The new model, then, is a challenger who attempts to displace them by doing things in a way that is more congruent with the better world we all want. The idea that every industry is going to be magically transformed from unsustainable to sustainable by the natural and inevitable displacement of the old model by the new model, is at best wishful and and at worst deluded.
However, that doesn’t mean it doesn’t happen. We see examples of it all the time, and that has to be something we find hope in. To transform markets and the economy more widely into one which is fit for the future, it’s going to take all sorts of changes. We’re going to need deep systemic change, better business education, better governance, better regulation, more scrutiny and less impunity, and absolutely we’re going to need entrepreneurs who know how to make unsustainable businesses obsolete.
In every industry there are profit-blinkered companies with unsustainable and unjust business models ripe for being made obsolete by challengers. But when the big incumbents have so many resources at their disposal, the challengers need to use every weapon they have - and when your challenger business is genuinely better for the world, perhaps the most potent weapon you have is a story. And like any good story, for you to be the hero, you’re going to need a villain.
How this is done is something which I don’t believe is well enough understood. The first point I want to make is that this is not about telling people that the incumbents are bad and your company is good. That will achieve nothing. What you need to do is, subtly, help stakeholders - be they customers, investors, journalists, employees - understand that it is the incumbents’ innate character which has led to all the problems which exist and persist in the industry. What that does is it makes them directly complicit in those problems, by default.
The way you convince people that it is an incumbent’s character (its values, its attitudes, its behavior) that has led to the shortcoming in the industry, is you highlight them by being the antithesis. Again, you don’t tell people what their character is, you show them, and that way they believe it.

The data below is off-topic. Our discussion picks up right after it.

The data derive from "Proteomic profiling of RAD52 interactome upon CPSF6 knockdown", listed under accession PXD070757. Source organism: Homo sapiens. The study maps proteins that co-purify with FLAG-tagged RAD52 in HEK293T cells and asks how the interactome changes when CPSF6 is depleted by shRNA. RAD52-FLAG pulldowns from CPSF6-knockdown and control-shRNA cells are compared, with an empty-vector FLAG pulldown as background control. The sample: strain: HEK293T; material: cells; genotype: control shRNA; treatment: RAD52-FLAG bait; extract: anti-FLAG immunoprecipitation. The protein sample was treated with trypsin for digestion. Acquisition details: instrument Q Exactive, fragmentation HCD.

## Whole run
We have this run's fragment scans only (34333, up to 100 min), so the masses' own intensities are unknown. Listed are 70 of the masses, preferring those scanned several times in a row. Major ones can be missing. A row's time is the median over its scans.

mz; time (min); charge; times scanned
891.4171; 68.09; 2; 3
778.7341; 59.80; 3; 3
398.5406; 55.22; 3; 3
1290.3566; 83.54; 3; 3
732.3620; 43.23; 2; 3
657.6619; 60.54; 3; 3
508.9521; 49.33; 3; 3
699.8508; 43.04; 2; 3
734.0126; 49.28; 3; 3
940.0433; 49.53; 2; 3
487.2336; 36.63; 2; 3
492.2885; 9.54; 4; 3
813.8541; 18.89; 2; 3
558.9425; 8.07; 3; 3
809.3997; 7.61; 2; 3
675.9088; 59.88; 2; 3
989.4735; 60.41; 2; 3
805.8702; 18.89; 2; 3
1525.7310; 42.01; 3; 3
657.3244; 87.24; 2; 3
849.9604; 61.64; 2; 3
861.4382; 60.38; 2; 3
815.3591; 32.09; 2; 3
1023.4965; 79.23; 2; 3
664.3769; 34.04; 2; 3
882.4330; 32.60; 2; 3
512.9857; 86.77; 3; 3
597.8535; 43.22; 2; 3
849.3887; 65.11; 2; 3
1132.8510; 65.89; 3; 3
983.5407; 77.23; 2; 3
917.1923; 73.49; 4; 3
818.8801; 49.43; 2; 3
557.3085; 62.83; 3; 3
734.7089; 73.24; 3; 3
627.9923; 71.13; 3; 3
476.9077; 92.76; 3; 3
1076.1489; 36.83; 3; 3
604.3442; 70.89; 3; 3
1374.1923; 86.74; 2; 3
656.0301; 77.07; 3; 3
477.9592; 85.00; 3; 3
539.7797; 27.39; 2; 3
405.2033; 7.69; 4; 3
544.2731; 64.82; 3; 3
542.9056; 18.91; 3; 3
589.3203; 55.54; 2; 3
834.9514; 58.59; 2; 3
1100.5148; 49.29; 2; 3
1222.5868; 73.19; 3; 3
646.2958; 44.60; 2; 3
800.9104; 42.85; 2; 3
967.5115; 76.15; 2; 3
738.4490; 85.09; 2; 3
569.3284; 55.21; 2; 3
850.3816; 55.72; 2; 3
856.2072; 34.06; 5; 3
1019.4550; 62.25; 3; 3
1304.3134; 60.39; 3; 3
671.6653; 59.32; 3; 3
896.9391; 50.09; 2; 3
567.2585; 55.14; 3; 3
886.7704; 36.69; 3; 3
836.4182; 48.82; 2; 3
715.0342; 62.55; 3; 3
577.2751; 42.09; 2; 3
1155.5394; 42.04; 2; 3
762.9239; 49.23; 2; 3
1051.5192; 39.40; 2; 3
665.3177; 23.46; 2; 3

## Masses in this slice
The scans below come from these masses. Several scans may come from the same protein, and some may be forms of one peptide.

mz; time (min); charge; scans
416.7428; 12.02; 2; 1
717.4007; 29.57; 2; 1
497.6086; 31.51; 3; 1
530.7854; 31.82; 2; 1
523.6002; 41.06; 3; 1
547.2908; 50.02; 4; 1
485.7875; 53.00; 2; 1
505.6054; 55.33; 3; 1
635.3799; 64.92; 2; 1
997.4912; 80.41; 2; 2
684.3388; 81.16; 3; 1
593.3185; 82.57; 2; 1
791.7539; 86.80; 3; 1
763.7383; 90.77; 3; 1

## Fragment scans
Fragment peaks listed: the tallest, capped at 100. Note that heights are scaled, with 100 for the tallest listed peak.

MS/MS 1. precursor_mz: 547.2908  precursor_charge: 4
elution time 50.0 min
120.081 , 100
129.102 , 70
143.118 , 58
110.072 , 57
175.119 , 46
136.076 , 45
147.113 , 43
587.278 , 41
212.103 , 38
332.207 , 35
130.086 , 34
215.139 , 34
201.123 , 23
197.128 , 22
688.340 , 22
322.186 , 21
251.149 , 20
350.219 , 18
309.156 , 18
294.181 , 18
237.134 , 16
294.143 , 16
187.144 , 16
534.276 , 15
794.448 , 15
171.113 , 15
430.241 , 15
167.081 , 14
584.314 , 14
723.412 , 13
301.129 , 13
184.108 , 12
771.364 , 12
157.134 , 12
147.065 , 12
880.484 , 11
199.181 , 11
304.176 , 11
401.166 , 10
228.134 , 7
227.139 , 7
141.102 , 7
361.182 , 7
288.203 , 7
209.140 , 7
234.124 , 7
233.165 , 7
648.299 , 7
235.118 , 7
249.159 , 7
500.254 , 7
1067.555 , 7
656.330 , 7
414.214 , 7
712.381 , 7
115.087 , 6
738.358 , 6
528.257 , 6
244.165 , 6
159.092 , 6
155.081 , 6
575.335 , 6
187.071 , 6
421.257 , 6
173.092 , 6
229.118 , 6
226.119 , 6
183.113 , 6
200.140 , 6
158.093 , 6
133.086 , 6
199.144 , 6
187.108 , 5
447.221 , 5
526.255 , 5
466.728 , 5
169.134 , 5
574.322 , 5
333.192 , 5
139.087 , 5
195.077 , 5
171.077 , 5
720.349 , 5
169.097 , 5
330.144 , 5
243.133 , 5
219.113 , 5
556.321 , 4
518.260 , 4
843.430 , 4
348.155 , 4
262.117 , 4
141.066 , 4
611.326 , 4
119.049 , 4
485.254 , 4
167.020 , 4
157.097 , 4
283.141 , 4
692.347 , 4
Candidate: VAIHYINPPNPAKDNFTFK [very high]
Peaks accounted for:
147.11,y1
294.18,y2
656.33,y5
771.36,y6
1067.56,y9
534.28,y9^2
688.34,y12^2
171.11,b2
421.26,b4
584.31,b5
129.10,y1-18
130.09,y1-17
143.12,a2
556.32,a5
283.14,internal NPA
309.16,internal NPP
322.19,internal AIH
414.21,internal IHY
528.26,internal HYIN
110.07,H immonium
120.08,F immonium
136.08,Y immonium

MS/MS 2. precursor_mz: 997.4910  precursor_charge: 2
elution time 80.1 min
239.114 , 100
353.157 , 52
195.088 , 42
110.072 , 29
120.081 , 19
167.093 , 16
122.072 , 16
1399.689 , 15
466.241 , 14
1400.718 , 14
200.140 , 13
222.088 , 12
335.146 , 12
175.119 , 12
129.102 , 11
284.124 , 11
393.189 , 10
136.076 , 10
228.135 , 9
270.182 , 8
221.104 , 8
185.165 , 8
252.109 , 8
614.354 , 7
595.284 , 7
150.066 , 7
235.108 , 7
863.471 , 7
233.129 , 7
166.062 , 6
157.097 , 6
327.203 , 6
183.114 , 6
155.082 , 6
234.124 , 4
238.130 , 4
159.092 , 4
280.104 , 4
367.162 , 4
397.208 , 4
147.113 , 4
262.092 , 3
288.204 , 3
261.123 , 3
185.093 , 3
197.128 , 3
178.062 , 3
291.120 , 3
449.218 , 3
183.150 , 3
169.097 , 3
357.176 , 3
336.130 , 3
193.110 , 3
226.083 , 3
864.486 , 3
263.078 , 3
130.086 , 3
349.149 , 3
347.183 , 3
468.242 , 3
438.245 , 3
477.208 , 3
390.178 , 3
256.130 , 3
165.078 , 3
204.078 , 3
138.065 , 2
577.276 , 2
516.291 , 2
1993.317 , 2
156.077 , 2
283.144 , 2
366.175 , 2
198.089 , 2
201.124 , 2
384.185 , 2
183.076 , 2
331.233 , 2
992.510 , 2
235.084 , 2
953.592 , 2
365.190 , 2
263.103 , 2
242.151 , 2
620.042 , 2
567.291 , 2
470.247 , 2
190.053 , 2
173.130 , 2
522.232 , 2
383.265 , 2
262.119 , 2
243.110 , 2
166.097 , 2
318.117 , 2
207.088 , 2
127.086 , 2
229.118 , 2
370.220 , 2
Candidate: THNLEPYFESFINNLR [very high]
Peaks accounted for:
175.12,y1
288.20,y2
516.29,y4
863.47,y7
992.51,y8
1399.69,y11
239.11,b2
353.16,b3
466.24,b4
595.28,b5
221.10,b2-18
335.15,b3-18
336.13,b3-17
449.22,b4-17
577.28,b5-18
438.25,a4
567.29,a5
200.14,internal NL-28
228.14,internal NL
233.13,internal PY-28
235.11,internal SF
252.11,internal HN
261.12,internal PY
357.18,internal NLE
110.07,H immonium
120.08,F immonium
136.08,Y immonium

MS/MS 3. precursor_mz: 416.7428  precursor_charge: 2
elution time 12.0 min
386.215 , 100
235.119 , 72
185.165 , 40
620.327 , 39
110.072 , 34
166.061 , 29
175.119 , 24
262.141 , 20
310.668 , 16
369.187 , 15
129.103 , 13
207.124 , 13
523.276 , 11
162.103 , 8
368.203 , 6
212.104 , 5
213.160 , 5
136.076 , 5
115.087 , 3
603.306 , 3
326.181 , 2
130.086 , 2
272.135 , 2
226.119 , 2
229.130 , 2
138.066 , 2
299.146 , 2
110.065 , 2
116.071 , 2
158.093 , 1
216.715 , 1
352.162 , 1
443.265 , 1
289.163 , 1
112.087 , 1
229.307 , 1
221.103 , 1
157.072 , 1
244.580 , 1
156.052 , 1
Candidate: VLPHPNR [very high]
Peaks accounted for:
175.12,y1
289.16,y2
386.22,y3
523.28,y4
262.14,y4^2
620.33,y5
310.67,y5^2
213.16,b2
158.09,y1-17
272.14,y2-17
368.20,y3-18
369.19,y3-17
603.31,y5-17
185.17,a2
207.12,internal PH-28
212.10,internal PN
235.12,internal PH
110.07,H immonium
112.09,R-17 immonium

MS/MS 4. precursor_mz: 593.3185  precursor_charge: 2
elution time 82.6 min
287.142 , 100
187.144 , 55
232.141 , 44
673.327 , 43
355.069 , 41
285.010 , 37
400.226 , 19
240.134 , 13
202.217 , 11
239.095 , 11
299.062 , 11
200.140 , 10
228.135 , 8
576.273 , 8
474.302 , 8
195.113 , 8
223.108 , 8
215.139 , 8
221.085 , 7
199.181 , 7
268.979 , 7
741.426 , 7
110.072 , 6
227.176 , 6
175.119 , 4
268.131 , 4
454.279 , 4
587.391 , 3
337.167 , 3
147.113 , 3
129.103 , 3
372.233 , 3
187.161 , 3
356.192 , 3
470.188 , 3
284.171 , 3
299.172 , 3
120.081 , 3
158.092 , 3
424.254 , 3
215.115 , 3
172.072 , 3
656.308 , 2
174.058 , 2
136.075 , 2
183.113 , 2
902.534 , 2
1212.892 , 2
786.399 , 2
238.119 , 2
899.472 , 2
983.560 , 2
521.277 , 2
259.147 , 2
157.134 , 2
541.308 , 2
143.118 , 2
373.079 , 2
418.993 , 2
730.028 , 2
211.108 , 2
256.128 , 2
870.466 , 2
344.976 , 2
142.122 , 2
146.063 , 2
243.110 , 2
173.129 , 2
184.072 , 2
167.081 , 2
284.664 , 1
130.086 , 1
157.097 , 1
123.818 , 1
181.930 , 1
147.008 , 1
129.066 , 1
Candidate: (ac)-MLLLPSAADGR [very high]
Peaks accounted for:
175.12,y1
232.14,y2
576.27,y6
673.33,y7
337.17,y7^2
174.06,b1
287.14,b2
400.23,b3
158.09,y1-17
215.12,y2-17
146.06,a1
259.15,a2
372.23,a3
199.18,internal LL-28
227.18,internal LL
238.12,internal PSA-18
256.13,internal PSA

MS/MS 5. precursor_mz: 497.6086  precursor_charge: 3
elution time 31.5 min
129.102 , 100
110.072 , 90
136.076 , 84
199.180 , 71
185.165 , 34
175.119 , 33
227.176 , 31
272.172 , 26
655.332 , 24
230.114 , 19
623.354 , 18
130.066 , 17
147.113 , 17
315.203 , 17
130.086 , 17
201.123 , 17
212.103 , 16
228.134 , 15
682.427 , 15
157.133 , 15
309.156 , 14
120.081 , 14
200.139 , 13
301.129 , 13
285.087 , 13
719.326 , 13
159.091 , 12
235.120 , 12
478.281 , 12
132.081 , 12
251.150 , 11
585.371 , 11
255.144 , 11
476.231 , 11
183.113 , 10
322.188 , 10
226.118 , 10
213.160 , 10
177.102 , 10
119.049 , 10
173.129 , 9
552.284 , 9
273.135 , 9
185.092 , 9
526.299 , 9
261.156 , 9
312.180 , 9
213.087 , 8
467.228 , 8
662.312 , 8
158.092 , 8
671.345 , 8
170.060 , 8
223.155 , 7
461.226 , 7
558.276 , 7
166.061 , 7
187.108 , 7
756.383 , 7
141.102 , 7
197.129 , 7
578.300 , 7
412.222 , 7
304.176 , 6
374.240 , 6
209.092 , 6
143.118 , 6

These antithetical characteristics should become guiding principles for how your company does things. The incumbent is closed off? You need to be open. They’re disconnected from nature? You need to be immersed in it. They’re greedy? You need to be generous. And so on. The great thing about going to the level of character and attitudes, is that then you can assess all your activities through this lens you can find endless possibilities for bringing your company's character to life. Endless possibilities to be the hero the industry needs.
Define a set of characteristics you want to embody and then task each department in the company to ask itself how they might convince people of those particular characteristics. The activities they come up with will form a unique approach which when done consistently and routinely will seep into your company’s DNA.
In Mission Lit, I look at the example of Monzo who in a few short years were able to make a dent in the UK retail banking sector by convincing customers, as their founder Tom Blomfield put it, that “Your bank wants to own you, we want to serve you”. By involving their customers in crowdfunding investment to crowdsourcing product ideas, responding to feedback and using accessible language, Monzo told its story powerfully. Every frustration you ever had with banking made sense now; the incumbent banks chose not to let you in, not to respond quickly to your needs, not to make things easy to understand; they chose to keep you at bay, put their needs before yours, and keep you in the dark. Monzo didn’t tell anyone this, they showed it to be true, by becoming the opposite.